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New economic data out this morning shows initial weekly jobless claims came in much lower than expected, with 576,000 Americans filing for first-time unemployment benefits last week. The U.S. also saw a 9.8% jump in retail sales for the month of March, also beating expectations. Wake Up With Cheddar breaks down the numbers in real time.

State and local unemployment numbers returned to pre-pandemic levels in March.

According to data released Friday by the Nebraska Department of Labor, Nebraska's unemployment rate in March was 2.9%, down from 3.1% in both February and March 2020.

The unemployment rate in the Lincoln Metropolitan Statistical Area, which includes Lancaster and Seward counties, also was 2.9% in March, down from 3.2% in February and 3.1% in March 2020.

Eric Thompson, director of the Bureau of Business Research at the University of Nebraska-Lincoln, said the drop in the unemployment rate "signifies that there has been meaningful recovery in the Nebraska (and Lincoln) labor market."

However, he said, Bureau of Labor Statistics data show that Nebraska employment still is down about 2% from pre-pandemic levels.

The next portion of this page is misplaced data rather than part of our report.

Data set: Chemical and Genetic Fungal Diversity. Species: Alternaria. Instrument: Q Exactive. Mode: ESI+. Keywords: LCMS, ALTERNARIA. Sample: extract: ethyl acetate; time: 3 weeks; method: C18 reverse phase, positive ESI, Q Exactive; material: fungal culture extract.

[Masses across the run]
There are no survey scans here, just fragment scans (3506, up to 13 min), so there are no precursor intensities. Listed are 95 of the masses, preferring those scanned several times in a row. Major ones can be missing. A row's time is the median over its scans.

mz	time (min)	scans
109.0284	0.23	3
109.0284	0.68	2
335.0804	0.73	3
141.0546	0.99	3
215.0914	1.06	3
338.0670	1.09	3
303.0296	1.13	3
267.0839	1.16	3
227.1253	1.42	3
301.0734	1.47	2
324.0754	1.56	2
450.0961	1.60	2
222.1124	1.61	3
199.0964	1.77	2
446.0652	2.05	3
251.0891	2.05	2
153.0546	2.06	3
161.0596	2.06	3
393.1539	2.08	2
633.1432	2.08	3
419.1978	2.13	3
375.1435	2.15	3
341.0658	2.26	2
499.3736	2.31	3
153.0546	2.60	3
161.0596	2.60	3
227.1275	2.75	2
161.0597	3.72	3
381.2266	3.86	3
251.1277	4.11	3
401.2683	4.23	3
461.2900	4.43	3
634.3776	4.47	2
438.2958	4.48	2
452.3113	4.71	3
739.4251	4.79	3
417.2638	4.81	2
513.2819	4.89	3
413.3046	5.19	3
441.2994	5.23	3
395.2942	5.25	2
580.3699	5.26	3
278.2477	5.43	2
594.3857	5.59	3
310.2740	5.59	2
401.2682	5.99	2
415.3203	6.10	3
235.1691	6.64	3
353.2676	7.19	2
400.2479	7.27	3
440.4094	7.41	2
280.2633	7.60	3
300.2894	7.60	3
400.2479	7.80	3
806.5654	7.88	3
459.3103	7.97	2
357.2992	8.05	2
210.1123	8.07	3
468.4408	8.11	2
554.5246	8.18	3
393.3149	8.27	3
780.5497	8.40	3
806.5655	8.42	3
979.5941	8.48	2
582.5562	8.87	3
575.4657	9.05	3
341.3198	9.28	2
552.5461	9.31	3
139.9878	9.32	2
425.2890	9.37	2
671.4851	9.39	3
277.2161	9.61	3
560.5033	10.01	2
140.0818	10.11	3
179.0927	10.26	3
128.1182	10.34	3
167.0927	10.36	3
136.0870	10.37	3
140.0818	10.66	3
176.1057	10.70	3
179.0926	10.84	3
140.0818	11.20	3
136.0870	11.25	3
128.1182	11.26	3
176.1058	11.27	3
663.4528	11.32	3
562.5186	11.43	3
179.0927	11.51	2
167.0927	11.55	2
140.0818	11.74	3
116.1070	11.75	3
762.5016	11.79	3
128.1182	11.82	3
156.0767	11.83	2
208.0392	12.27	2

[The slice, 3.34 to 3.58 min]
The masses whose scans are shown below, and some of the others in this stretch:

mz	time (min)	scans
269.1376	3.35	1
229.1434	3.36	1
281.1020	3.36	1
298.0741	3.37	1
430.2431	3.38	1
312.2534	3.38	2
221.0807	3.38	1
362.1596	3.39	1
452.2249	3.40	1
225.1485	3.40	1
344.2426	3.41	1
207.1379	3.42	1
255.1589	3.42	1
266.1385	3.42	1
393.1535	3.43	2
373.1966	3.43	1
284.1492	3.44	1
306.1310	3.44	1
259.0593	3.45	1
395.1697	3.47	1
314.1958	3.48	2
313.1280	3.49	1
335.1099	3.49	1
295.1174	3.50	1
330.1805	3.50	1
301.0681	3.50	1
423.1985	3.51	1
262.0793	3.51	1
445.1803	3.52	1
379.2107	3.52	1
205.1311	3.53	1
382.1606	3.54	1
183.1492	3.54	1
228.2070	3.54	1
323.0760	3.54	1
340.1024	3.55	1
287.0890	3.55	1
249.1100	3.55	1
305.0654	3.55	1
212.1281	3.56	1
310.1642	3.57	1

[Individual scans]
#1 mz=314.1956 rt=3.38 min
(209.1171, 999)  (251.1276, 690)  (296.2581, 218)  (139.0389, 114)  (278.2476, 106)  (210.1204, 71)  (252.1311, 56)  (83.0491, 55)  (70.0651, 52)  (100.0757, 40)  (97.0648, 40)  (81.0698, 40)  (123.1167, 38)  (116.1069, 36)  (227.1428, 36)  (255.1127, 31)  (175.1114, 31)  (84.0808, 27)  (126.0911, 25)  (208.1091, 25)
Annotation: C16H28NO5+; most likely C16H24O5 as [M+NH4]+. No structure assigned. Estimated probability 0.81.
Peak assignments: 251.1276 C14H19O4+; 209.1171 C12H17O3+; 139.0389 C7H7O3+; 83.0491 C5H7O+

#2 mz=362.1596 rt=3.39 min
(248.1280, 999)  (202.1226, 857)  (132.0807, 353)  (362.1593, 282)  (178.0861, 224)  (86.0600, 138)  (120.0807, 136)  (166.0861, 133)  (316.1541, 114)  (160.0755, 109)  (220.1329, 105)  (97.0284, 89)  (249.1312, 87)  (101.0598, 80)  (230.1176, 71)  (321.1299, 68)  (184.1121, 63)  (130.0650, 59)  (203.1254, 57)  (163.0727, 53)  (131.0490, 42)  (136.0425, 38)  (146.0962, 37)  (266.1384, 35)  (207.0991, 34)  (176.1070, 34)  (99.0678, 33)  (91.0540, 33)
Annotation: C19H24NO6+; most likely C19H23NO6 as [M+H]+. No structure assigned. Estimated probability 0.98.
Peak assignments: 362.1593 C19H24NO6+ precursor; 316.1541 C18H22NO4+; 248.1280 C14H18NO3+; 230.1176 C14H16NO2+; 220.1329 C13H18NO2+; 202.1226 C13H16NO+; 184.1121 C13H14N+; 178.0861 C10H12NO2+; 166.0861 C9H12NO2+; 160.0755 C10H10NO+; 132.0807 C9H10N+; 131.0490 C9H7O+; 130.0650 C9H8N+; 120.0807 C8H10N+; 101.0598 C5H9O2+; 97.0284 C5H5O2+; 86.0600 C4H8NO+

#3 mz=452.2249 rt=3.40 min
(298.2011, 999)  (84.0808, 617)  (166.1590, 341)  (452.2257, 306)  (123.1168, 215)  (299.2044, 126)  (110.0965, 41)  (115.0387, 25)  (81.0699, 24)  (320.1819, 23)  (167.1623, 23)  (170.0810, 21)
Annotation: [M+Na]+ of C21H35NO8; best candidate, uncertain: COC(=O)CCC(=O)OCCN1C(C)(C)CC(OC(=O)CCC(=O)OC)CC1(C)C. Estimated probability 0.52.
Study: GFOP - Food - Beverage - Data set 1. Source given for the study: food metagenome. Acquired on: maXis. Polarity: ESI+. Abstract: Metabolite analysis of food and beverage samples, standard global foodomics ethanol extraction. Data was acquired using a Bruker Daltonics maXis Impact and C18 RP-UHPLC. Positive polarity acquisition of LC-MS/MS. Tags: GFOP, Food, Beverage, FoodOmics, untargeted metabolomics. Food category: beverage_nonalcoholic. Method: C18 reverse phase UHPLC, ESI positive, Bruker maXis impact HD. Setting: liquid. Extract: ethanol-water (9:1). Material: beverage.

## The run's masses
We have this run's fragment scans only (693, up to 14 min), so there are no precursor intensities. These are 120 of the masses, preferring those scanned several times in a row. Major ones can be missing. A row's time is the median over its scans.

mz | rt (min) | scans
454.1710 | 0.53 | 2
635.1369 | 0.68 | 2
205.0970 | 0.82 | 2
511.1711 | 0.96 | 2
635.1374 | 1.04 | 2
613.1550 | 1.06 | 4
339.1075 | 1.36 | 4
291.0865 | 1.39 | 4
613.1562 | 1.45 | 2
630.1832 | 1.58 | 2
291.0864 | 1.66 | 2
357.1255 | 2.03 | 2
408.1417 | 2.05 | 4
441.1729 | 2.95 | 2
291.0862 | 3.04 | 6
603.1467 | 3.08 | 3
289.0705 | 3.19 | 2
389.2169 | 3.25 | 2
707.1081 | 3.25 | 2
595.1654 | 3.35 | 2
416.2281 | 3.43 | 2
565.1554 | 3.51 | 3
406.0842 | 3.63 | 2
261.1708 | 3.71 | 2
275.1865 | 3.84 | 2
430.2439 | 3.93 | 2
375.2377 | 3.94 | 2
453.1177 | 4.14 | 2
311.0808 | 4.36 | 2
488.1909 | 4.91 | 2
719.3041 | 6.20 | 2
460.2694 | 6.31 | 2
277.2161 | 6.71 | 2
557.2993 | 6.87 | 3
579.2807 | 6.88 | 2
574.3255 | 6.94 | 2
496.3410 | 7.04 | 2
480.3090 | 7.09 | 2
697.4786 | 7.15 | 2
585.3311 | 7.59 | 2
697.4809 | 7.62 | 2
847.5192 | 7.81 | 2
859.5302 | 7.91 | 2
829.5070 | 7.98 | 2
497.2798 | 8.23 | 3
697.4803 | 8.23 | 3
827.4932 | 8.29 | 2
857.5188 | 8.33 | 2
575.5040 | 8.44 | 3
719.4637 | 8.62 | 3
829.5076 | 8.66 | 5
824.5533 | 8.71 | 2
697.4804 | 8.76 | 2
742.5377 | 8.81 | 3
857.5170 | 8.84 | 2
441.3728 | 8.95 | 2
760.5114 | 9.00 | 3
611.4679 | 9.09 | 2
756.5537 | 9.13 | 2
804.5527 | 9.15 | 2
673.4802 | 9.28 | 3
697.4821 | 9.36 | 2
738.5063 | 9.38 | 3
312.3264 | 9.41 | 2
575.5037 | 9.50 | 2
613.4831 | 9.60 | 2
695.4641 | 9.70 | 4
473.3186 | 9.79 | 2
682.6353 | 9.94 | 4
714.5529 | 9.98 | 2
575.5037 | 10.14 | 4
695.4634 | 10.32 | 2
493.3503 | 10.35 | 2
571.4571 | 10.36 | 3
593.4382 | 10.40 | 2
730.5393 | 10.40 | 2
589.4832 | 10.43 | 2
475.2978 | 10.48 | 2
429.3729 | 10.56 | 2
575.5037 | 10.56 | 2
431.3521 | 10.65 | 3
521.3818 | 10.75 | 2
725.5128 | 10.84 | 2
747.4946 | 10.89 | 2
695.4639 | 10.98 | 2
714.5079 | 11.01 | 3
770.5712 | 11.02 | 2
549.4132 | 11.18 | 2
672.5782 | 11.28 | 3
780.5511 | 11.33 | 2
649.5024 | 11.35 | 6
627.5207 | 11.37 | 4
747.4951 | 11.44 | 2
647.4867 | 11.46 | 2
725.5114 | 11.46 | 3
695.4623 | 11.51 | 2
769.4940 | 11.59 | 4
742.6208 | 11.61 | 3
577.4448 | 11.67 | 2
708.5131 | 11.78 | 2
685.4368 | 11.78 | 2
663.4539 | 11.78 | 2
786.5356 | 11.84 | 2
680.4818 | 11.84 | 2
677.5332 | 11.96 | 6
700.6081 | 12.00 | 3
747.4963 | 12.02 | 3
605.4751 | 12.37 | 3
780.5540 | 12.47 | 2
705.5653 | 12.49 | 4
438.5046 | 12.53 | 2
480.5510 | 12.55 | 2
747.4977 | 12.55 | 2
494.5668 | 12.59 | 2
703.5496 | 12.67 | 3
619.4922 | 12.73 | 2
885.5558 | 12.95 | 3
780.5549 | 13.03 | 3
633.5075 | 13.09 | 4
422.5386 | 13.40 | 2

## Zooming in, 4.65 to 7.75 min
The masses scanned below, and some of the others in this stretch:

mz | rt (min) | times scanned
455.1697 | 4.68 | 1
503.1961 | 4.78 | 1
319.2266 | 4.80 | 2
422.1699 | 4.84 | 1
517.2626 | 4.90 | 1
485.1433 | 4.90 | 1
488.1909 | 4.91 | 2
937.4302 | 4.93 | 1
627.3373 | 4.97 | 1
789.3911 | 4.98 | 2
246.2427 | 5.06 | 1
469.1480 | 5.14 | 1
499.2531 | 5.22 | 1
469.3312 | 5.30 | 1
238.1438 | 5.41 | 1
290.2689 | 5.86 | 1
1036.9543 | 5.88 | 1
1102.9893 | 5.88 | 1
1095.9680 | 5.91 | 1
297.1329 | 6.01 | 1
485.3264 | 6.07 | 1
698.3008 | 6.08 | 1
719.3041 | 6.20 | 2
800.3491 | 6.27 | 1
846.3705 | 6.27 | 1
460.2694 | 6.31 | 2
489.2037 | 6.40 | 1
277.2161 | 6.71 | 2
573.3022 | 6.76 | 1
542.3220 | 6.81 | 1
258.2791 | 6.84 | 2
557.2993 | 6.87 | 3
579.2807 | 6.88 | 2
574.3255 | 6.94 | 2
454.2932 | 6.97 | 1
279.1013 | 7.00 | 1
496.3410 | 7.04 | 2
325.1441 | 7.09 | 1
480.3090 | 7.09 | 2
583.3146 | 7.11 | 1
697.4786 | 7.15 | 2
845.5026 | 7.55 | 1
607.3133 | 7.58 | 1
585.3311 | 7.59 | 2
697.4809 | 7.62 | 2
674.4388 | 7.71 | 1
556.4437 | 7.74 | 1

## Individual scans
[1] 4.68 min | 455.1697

According to figures from the state labor department, there are 21,000 fewer people employed than there were a year ago and more than 17,500 fewer jobs. In the Lincoln area, there are 2,900 fewer people working than a year ago and 5,200 fewer jobs.

"This lost employment, plus additional jobs given annual growth in population, will need to be regained in order to complete the recovery of the state labor market," Thompson said.

A three-year economic forecast from the Bureau of Business Research and the Nebraska Business Forecast Council released Friday morning suggests that the state's job market won't fully recover until sometime next year.

Creighton University economist Ernie Goss said that while the drop in the unemployment rate is good news and may show that things have returned to normal, other economic indicators do not.

"Leisure and hospitality continues to hold the overall state economy down," Goss said, noting that federal data suggest the Nebraska economy is still down 3-4% from where it was before the pandemic.

Goss did say that the unemployment data jibes with other data he's seen that show Nebraska has "performed much better" than the other states in the two monthly regional economic surveys he produces.

In Creighton's April Rural Mainstreet Survey, which was released Thursday, Nebraska's index was 77.1, which was down slightly from March, but was considerably higher than the overall index of 69 for the entire 10-state region.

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On Twitter @LincolnBizBuzz.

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